Great worldbuilding in this one (I understand to be the first in series) - the settings and context / background environments are well fleshed out, and the world has that 'lived in' feel that good Sci-Fi generally manages to bring to the table. The story is like an old fashioned movie - lots of sitting around talking, with brief spurts of action - refreshing actually, more like old-school SciFi than something very kinetic like the Expanse series. The characters are generally good, well rounded and relatable - if prone to stopping the narrative / scene dead with exposition. The author has her personal politics, fine, but the story does suffer here and there with almost narrator-like interjections - much like Ann Leckie, or later Pratchett did. A better editor could have smoothed that out without losing the message, but then it's a first novel, and crowdfunded at that. One character I found a bit much - I won't mention due to spoilers even for a six-year-old book, but this character is an obvious lift from a famous TV series - and not done in a homage way, more in a Kai Hansen-steals-the-riffs way. Minor gripes aside, I'll definitely be picking up the sequels !

I really loved this one, something very warm and human about it and the worldbuilding is indeed on point. Definitely check out her other stuff, especially the one directly after this one is worth reading. And yeah, I totally get which character/inspiration you mean, haha. But I didn't mind it.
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Dudeguy Jones
Metal newbie

Joined: Wed May 06, 2020 6:15 pm
Posts: 139
PostPosted: Mon Jun 01, 2020 10:07 am 
 

Wow. I really have to read Necromancer again. Just seeing the name brought back such visual memory accompaniment.

Ive been re-reading Malazan Book of the Fallen for the second time. Read all the books from the series before. Second read is so amazing.
What a book of compassion and what a damning of the human condition.

Im on book 8, Reapers Gale and Ive hit a slow spot and am wondering if I should pick up something else. Something light, like the Hitchhikers Guide.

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Empyreal
The Final Frontier

Joined: Thu Nov 30, 2006 6:58 pm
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Location: Where the dead rule the night
PostPosted: Mon Jun 01, 2020 10:12 am 
 

I always thought I should read Neuromancer but never got around to it. Might have to finally do it.

Reading Dune right now, about 200 pages left to go. I like it - really nice imagery and a lot of big ideas. Not my favorite ever; not always into the whole 'dynasty/chosen one/prophet' stuff, or stories about kings and princes and whatnot. But I can see the appeal and the world-building has been interesting enough as escapism during this pandemic, with just enough social commentary to chew on.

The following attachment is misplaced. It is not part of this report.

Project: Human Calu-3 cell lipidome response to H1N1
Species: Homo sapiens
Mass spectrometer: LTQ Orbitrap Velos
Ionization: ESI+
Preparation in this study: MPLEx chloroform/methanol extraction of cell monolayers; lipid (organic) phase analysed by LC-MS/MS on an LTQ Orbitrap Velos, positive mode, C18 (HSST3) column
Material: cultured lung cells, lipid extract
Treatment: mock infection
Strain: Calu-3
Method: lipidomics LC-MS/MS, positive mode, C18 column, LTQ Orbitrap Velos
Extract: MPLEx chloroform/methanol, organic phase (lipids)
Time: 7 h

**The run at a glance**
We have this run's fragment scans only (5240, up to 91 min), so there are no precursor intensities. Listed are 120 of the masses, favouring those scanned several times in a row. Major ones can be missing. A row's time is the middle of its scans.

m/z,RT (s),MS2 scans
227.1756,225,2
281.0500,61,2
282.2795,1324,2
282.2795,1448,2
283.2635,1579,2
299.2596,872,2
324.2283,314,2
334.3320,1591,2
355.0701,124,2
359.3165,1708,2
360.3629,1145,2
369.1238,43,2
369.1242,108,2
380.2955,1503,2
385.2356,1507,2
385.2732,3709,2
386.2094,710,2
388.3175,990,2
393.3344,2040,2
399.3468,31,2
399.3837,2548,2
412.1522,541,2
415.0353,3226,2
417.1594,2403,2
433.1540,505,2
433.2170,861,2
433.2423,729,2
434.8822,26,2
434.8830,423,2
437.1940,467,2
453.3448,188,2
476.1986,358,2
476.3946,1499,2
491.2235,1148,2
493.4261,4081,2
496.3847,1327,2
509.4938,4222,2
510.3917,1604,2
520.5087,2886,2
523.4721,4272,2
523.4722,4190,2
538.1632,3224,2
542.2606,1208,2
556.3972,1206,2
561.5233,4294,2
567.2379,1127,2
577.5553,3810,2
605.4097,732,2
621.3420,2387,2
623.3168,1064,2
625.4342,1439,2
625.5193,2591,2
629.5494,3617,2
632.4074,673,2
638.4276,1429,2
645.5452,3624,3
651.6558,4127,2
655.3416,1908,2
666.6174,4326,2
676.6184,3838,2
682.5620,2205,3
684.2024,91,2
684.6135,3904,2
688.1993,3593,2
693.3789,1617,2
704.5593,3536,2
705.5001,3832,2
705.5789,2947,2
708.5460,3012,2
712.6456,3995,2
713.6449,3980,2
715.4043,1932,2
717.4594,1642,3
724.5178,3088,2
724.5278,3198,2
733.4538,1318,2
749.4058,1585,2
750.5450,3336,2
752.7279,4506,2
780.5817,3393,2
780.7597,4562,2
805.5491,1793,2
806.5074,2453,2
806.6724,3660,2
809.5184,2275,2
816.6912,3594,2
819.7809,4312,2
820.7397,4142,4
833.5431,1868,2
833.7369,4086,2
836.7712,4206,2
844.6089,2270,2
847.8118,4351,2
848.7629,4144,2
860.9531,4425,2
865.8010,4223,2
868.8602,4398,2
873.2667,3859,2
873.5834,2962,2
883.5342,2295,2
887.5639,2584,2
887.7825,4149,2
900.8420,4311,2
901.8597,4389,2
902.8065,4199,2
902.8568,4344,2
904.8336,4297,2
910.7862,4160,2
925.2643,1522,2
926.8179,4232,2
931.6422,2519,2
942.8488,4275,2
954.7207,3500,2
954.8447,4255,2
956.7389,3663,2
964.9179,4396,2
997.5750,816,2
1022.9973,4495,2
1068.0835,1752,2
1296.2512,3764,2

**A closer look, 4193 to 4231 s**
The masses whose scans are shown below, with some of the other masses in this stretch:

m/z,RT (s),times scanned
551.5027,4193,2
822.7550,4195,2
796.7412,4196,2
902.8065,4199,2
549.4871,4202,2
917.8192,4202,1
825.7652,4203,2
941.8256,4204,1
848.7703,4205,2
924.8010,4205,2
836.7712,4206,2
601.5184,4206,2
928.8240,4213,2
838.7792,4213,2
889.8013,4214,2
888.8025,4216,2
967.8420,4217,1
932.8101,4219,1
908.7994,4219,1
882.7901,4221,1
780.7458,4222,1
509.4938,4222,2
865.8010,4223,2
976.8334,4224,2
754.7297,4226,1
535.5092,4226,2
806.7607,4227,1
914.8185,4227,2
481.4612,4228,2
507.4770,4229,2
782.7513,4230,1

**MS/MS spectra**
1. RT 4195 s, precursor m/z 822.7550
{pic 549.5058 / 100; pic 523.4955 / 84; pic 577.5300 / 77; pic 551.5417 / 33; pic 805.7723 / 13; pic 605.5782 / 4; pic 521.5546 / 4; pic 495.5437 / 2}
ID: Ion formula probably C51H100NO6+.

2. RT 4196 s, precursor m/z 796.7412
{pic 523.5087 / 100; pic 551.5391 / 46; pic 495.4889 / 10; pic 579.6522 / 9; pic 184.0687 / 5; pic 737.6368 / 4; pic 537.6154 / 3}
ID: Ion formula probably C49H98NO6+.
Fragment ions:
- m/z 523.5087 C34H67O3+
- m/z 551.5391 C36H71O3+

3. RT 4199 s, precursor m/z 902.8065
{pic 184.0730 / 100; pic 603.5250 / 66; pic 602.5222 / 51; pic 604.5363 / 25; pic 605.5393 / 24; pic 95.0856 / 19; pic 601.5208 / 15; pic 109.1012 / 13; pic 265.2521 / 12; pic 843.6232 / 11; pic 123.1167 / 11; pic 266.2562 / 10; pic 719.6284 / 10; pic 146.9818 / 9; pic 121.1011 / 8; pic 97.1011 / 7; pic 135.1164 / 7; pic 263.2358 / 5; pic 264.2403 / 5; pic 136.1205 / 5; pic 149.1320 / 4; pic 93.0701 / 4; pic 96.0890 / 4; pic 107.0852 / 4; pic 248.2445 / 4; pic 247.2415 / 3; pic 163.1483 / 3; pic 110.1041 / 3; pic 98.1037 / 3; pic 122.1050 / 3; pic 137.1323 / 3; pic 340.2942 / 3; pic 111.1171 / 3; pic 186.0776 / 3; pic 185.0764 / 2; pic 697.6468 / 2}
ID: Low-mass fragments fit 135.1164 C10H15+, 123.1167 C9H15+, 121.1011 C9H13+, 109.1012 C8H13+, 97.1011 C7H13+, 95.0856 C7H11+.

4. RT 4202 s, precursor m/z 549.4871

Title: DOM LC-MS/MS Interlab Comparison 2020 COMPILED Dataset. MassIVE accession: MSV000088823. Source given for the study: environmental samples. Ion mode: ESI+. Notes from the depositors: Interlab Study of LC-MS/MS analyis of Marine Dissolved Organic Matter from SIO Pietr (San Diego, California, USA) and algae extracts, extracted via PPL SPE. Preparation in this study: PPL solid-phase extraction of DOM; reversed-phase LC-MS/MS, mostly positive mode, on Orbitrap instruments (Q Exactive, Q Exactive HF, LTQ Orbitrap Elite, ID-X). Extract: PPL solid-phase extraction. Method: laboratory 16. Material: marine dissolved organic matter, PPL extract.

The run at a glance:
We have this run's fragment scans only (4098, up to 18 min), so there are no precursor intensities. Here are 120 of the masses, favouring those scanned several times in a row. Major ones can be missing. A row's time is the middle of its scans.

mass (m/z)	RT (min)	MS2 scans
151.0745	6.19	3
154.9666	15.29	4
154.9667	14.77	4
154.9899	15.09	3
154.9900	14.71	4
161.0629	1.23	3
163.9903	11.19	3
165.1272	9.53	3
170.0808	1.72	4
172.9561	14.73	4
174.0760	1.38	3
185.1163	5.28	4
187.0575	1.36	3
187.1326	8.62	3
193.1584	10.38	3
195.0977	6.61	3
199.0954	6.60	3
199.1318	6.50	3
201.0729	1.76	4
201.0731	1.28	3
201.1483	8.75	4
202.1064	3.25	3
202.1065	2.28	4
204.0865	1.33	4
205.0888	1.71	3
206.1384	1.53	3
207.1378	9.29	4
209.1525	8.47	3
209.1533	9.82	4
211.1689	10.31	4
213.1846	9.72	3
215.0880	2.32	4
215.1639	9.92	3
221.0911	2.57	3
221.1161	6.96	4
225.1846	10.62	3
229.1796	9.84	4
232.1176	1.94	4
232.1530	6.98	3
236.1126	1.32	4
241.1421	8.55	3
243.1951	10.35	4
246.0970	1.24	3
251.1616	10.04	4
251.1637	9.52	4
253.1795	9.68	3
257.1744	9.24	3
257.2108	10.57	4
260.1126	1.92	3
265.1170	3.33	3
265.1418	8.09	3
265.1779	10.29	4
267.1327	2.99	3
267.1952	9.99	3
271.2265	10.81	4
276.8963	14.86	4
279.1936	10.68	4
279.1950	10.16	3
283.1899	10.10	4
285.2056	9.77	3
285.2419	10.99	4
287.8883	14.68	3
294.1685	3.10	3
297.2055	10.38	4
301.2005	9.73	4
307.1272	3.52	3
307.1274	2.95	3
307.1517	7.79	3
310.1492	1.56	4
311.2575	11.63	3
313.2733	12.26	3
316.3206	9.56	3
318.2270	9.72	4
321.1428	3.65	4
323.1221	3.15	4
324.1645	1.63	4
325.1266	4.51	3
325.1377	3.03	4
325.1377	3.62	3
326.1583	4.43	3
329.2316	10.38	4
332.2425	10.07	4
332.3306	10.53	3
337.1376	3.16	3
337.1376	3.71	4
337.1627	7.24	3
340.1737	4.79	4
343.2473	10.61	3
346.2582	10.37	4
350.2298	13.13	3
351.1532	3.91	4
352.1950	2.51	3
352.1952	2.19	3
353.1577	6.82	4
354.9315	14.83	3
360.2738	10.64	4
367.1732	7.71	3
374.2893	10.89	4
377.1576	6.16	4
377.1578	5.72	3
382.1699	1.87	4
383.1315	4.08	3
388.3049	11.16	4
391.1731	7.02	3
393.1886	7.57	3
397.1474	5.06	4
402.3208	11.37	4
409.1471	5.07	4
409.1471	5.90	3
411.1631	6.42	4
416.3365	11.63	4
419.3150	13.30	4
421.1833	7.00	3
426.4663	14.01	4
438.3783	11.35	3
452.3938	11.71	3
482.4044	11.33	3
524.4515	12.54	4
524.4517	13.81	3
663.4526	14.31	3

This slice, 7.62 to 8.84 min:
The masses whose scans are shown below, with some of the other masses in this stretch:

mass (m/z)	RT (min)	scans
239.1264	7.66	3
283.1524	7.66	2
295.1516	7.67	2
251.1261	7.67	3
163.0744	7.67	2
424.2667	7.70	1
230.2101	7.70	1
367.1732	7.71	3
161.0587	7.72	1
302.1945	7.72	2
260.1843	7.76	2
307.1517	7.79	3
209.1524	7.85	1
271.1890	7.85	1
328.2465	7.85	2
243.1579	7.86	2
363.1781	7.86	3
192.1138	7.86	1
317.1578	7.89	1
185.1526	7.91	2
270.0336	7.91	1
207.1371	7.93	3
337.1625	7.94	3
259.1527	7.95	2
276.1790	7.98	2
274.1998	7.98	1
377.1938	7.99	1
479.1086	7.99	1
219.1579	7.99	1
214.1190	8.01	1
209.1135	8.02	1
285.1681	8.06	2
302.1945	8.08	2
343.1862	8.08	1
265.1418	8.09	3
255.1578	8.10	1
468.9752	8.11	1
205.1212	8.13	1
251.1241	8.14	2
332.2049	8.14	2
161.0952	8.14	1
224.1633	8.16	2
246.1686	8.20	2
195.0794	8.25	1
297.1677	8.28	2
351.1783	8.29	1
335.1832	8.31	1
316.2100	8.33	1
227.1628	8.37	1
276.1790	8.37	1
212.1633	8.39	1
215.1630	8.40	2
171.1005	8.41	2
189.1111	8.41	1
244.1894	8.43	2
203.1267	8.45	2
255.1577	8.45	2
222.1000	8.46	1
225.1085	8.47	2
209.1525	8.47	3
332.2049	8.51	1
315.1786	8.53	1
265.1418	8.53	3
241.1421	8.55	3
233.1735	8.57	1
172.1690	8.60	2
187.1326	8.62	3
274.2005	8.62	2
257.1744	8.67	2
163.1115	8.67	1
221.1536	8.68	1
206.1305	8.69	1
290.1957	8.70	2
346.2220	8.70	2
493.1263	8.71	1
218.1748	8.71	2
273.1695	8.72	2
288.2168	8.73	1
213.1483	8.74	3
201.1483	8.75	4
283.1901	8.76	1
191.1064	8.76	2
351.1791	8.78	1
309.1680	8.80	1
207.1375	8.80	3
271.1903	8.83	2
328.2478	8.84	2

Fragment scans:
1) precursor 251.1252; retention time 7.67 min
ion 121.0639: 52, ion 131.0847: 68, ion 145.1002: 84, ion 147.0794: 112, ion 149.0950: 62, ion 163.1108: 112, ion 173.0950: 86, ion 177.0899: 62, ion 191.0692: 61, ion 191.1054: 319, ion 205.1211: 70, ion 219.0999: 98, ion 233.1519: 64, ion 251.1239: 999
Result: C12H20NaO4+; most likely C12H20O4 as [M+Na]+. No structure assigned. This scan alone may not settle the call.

And reading Yellow Bird, a true-life account of the Bakken North Dakota oil boom that I was there in 2013 for, tied into tribal drama, a murder, etc. It's really good. I can never get enough of the Western/plains vibes. Great, sobering writing.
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Dudeguy Jones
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Joined: Wed May 06, 2020 6:15 pm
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PostPosted: Mon Jun 01, 2020 10:23 am 
 

Yellow Bird sounds very interesting! Thanks for the tip off!

Neuromancer is a weird book. The imagery that came into my head upon thinking about it is very unique. And thats how I recall the book. Definitely need to go back to that one and you should give it a whirl too.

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CoconutBackwards
Bullet Centrist

Joined: Thu Dec 01, 2016 2:02 pm
Posts: 1003
PostPosted: Mon Jun 01, 2020 10:30 am 
 

Everybody Loves Our Town - Mark Yarm

Book about Seattle before and after becoming the hotbed of music in the 90s. It's written as quotes from everyone you can think of from that era. I honestly don't love it so far. It's interesting to hear, but I'm wondering how much more I would've liked this when I was younger and far more obsessed with Soundgarden/Alice in Chains. There's a whole lot of people and bands that took up a lot of pages that I don't give a shit about, also (U-Men, Cat Butt). I'm about halfway through and haven't really read anything that's blew my mind yet.

It's Garry Shandling's Book - Judd Apatow